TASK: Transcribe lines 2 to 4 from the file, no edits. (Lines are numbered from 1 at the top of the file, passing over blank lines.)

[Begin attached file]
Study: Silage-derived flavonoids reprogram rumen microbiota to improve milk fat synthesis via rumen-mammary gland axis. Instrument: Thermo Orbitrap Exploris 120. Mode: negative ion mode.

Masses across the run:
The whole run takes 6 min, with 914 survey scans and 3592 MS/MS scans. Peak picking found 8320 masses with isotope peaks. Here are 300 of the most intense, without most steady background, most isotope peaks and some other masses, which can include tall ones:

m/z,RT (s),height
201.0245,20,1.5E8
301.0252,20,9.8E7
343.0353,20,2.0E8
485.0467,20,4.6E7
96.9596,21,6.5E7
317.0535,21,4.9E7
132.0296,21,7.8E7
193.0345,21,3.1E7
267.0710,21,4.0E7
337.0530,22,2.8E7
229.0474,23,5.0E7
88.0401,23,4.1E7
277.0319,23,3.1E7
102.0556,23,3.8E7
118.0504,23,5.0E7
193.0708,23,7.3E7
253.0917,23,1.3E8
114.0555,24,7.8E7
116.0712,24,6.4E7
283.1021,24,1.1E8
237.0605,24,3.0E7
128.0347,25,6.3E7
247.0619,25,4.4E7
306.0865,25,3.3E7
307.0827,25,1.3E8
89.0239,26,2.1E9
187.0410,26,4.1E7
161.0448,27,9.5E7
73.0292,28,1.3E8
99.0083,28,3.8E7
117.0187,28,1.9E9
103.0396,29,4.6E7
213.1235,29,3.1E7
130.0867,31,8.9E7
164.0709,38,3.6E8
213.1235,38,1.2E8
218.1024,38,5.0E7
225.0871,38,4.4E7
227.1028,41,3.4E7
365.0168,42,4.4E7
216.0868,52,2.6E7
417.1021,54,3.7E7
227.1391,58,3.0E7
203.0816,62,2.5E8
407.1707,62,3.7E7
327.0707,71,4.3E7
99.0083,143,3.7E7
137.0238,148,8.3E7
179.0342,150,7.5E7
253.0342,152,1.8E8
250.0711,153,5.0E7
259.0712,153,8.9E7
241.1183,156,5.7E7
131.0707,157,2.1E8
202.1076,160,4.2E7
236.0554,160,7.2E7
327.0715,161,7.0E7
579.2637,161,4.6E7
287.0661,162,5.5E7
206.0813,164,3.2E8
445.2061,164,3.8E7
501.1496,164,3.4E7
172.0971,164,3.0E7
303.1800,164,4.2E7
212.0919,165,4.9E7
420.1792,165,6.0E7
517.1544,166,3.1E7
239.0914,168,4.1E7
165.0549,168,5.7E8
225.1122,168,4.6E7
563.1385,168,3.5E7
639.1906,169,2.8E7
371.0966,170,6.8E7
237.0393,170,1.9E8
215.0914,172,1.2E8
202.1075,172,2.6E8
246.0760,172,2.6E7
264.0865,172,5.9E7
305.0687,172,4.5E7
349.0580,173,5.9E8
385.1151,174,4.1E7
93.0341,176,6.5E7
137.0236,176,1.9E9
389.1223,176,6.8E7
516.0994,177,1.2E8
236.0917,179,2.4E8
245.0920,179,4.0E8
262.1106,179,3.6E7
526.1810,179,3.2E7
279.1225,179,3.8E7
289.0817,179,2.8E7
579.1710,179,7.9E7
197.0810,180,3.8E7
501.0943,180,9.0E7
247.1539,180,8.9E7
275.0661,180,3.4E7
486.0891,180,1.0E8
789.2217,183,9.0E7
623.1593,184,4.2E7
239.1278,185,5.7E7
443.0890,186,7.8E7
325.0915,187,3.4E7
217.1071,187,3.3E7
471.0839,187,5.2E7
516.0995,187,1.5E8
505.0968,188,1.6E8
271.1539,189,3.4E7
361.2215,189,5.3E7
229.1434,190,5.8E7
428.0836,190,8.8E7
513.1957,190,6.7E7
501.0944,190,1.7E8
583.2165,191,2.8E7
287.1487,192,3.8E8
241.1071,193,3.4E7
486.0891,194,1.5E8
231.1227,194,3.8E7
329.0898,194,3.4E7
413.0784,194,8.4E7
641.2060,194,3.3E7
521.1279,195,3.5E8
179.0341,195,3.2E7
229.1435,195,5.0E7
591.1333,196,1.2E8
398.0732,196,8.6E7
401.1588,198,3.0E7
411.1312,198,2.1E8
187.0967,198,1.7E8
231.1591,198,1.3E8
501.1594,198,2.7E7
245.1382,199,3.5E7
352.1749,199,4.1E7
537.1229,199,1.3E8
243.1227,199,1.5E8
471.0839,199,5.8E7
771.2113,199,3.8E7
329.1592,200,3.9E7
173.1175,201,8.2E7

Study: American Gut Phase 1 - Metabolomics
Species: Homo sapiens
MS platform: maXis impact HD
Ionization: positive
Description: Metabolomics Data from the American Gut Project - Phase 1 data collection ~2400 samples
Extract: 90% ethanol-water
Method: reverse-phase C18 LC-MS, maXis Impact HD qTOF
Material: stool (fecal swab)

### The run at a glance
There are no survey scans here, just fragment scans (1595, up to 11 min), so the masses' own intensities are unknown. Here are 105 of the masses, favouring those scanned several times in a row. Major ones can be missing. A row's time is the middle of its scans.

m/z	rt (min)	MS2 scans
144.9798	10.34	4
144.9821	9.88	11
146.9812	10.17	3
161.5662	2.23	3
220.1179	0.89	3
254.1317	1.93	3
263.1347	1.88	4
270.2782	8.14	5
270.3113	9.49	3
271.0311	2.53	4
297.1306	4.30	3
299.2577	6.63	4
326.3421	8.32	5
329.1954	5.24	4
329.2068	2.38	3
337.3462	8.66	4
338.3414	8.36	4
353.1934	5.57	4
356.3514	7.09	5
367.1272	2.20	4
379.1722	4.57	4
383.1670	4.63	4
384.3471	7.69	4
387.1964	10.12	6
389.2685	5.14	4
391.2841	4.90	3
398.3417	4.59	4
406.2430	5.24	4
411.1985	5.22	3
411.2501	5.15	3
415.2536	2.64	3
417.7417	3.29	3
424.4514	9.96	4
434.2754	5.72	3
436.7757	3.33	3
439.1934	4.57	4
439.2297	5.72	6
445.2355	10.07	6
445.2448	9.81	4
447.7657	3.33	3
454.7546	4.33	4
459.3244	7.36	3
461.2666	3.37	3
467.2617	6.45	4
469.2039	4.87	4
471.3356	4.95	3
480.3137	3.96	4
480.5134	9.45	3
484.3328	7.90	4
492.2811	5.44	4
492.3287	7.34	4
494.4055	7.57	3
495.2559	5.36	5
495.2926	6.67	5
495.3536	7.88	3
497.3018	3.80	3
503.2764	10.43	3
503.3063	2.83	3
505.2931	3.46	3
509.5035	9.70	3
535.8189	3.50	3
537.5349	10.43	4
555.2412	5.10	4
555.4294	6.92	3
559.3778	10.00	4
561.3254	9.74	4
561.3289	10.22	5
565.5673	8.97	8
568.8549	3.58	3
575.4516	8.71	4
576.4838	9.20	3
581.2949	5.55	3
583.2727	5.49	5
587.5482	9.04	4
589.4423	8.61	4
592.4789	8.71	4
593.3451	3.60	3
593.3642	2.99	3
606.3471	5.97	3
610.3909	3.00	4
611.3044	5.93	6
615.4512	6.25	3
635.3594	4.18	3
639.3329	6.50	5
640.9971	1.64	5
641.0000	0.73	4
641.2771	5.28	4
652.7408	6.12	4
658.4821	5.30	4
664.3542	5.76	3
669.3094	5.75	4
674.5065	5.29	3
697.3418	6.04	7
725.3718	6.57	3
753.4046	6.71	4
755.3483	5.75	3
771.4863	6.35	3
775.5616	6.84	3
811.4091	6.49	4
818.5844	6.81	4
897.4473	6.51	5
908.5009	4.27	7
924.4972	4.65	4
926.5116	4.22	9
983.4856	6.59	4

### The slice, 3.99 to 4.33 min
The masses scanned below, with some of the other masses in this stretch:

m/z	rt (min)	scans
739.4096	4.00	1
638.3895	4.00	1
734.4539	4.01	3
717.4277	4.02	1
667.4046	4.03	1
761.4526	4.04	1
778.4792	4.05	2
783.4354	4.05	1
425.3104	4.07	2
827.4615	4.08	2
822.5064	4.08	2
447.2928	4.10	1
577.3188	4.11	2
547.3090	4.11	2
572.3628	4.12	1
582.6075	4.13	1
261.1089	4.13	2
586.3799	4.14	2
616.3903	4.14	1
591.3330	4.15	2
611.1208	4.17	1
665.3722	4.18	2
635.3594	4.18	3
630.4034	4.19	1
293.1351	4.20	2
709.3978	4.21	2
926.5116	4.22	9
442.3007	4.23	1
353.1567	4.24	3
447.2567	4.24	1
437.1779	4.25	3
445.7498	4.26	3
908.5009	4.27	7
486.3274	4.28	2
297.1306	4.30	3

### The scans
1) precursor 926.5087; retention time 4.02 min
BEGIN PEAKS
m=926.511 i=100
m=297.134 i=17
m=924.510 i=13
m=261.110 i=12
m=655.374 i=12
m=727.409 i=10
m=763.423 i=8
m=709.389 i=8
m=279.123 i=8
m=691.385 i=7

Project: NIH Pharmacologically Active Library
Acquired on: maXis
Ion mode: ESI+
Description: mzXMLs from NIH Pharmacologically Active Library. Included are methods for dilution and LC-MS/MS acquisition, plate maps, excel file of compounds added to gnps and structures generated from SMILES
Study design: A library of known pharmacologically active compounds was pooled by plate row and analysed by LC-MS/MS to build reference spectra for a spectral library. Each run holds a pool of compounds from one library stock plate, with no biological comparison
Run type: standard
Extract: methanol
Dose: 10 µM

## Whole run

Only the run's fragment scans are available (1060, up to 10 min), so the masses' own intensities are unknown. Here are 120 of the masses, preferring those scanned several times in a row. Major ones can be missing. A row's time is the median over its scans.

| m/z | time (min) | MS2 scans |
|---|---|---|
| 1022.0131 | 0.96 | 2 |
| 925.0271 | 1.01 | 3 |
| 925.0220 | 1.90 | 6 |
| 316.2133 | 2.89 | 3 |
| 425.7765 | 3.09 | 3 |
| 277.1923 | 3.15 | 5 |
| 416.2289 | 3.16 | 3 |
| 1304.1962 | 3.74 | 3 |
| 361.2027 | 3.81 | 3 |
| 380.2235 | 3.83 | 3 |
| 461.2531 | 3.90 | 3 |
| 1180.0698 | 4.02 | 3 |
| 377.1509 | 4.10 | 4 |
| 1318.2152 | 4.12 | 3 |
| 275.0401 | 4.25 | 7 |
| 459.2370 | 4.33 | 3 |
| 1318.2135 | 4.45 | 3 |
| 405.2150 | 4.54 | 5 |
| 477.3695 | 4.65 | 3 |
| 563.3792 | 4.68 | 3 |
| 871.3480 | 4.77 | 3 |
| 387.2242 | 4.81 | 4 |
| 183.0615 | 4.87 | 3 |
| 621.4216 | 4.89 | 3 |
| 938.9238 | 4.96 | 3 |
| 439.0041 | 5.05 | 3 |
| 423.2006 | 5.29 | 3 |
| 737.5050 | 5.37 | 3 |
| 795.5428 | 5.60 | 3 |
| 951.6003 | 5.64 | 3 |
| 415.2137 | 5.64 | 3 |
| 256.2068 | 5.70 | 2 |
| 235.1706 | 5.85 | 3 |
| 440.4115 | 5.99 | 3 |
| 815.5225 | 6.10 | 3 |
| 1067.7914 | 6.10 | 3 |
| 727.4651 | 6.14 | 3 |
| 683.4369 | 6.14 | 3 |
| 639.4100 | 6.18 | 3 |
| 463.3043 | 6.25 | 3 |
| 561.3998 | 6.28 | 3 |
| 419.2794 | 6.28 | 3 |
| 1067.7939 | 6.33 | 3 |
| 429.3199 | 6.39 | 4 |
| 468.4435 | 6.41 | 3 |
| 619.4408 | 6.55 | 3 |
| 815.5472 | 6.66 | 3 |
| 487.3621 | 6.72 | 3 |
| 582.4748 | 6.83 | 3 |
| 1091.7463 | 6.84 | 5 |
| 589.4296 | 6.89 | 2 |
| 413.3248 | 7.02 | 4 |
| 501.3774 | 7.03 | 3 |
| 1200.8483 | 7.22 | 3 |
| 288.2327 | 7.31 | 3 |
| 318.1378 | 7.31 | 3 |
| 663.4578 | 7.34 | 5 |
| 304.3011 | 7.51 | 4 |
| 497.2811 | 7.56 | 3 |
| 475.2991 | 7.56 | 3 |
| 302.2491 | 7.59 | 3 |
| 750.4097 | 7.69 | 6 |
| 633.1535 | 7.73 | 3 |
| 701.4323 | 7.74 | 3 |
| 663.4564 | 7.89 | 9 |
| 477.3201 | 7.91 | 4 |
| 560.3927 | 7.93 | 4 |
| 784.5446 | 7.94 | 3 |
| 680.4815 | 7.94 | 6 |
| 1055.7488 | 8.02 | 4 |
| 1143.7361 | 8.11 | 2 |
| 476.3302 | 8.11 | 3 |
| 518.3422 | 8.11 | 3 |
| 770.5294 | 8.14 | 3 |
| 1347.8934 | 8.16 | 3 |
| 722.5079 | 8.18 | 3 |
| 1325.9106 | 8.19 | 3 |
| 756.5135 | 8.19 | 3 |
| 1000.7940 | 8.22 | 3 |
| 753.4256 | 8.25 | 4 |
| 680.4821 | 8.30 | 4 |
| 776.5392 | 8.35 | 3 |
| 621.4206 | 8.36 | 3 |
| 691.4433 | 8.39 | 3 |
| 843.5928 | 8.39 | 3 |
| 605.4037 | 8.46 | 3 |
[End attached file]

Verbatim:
Masses across the run:
The whole run takes 6 min, with 914 survey scans and 3592 MS/MS scans. Peak picking found 8320 masses with isotope peaks. Here are 300 of the most intense, without most steady background, most isotope peaks and some other masses, which can include tall ones:

m/z,RT (s),height